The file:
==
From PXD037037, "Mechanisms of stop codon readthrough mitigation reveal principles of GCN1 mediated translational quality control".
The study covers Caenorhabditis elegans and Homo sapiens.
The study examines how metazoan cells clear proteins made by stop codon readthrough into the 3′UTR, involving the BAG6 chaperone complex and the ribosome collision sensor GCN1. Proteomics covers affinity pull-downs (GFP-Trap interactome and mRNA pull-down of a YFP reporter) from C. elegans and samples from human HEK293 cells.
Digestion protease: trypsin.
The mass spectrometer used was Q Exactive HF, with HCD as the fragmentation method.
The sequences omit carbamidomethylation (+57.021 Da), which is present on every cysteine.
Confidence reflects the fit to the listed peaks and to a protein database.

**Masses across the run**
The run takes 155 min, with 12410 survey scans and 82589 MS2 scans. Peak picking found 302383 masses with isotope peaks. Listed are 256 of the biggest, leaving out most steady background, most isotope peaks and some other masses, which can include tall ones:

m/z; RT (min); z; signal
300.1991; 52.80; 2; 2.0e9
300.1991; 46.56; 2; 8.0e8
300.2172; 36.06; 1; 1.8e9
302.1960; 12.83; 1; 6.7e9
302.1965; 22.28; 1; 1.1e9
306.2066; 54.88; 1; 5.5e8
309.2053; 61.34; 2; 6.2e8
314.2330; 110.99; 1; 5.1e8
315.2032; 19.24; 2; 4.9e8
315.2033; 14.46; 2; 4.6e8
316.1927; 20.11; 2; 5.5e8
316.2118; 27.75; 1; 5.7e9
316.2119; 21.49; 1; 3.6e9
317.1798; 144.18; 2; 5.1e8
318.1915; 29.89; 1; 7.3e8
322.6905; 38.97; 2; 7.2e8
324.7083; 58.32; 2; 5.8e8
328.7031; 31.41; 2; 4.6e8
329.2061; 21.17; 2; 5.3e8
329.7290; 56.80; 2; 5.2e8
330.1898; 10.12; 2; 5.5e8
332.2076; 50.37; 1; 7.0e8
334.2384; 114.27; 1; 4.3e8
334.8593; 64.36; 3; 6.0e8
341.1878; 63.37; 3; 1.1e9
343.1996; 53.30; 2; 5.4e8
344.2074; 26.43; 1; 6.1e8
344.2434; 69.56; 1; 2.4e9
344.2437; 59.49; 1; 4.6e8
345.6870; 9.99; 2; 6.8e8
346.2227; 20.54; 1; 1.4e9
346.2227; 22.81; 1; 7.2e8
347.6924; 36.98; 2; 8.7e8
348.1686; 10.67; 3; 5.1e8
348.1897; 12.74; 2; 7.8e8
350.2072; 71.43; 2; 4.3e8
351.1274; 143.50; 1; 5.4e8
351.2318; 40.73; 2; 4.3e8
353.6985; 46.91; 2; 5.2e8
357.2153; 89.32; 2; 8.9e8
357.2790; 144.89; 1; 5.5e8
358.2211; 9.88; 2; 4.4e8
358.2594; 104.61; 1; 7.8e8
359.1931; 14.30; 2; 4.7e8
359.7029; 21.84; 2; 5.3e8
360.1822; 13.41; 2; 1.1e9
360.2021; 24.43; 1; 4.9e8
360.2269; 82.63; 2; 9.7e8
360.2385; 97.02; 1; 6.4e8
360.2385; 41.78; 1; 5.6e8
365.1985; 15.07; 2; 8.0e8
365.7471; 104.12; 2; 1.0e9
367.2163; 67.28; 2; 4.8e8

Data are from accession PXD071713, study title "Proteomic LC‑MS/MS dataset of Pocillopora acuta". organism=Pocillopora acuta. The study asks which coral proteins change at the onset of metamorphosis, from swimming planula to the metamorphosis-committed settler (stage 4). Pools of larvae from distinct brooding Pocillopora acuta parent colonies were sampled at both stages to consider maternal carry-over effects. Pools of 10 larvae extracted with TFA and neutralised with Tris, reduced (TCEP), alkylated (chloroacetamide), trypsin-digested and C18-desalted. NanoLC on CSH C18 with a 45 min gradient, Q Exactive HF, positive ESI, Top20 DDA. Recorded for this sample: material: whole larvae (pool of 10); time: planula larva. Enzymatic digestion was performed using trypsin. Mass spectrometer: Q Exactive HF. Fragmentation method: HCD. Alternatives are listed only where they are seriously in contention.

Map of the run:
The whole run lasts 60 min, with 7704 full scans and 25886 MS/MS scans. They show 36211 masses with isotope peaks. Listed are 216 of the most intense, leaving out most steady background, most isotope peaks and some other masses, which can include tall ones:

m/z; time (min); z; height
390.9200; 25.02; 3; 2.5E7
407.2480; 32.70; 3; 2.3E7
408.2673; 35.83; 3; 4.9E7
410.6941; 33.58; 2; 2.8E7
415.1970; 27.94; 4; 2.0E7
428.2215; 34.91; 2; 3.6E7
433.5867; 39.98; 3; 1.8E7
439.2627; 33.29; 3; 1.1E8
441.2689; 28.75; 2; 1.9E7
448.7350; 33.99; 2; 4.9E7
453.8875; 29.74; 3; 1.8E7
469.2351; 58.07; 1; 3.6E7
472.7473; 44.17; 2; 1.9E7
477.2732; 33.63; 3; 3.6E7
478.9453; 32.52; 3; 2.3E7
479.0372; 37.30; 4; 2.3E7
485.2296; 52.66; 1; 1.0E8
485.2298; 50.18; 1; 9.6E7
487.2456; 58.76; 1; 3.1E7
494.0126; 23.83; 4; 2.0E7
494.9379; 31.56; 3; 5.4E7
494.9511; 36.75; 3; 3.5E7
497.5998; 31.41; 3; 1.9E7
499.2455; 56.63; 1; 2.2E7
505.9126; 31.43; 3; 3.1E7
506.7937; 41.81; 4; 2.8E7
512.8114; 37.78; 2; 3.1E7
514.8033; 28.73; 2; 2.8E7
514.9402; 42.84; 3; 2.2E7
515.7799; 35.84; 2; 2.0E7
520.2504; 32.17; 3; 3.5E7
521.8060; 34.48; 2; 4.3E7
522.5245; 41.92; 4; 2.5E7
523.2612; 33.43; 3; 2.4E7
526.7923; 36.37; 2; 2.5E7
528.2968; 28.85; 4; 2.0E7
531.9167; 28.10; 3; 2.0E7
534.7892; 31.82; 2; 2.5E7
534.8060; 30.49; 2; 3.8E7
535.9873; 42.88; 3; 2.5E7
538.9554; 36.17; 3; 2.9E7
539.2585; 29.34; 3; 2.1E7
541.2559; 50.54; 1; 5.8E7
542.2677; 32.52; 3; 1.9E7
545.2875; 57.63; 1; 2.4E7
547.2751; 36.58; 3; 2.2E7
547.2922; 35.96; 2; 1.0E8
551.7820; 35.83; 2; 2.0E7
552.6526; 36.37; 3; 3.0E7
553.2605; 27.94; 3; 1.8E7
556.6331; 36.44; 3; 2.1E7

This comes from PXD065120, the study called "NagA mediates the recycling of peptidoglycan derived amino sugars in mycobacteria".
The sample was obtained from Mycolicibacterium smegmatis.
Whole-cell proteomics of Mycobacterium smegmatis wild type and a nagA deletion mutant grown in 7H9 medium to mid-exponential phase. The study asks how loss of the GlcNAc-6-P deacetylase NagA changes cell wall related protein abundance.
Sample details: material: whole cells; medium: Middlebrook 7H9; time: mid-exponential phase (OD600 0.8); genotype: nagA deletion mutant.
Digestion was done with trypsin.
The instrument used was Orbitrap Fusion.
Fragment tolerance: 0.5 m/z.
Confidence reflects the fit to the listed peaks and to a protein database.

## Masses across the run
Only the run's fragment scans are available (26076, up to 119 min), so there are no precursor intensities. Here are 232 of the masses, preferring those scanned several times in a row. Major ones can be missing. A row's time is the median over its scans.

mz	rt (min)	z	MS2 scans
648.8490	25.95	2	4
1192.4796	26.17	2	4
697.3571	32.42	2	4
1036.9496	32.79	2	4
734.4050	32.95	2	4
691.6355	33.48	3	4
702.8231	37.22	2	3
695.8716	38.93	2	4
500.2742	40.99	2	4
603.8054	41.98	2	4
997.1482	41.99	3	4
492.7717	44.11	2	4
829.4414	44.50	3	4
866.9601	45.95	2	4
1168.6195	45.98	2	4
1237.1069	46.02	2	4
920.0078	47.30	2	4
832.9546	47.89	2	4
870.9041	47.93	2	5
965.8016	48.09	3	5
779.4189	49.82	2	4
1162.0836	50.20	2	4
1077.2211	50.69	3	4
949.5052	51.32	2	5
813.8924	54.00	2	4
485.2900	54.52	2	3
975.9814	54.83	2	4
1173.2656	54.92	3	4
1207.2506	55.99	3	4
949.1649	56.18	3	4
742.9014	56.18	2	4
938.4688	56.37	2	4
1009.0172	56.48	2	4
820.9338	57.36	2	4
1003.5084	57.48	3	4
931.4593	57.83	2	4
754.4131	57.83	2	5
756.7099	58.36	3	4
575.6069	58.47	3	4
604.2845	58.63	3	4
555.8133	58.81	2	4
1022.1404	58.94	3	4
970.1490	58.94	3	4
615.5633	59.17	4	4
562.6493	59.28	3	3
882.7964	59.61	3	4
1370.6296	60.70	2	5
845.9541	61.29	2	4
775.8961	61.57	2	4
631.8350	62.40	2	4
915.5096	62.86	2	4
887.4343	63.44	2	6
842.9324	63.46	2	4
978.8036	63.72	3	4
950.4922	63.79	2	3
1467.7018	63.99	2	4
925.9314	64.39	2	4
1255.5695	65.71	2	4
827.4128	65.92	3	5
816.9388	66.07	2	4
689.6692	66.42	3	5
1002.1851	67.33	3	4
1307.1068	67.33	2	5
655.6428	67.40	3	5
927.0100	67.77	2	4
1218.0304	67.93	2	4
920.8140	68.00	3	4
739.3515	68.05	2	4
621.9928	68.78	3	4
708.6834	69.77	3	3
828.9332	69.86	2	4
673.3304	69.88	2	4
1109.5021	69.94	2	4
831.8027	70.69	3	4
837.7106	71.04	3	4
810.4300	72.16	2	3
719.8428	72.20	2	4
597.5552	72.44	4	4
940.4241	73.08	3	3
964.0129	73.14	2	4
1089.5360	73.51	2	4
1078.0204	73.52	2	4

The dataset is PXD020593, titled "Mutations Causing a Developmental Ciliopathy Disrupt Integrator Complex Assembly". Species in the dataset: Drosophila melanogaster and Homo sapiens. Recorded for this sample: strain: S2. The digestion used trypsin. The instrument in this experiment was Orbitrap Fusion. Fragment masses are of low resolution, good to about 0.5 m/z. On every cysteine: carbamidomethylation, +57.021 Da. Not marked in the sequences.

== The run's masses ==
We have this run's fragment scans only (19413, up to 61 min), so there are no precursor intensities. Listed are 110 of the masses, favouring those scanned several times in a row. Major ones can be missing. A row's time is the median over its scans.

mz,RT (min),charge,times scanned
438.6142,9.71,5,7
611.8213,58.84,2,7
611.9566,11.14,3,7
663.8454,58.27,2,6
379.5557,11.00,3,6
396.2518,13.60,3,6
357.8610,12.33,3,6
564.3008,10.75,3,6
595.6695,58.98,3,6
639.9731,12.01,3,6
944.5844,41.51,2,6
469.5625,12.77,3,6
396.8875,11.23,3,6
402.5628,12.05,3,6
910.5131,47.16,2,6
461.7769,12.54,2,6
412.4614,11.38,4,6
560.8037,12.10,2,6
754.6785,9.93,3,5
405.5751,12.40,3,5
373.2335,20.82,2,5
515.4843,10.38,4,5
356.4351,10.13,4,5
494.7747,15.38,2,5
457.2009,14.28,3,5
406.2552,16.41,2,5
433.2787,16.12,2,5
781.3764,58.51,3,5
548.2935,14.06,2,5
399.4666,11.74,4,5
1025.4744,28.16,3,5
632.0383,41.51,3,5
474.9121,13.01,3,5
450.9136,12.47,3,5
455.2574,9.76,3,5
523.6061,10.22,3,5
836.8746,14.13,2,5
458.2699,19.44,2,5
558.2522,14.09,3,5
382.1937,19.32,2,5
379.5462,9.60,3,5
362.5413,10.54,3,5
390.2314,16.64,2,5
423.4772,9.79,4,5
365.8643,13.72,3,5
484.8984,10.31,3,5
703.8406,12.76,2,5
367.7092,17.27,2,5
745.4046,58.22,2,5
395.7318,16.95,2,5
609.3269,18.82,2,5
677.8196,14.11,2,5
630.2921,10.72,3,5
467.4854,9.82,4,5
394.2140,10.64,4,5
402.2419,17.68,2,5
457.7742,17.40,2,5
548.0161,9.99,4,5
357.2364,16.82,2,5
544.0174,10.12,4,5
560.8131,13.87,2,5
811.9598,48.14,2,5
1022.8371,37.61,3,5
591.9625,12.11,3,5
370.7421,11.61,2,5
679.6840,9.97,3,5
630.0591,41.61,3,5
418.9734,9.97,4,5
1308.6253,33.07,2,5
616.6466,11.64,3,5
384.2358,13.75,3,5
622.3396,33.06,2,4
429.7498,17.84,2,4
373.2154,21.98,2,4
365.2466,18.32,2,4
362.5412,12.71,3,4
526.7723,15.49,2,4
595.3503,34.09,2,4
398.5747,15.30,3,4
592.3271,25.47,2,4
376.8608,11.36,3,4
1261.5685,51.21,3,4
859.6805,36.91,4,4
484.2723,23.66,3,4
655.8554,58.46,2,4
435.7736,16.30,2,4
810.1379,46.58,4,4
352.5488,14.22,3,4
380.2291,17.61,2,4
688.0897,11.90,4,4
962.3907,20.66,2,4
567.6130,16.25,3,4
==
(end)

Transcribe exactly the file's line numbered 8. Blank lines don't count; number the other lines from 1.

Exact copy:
**Masses across the run**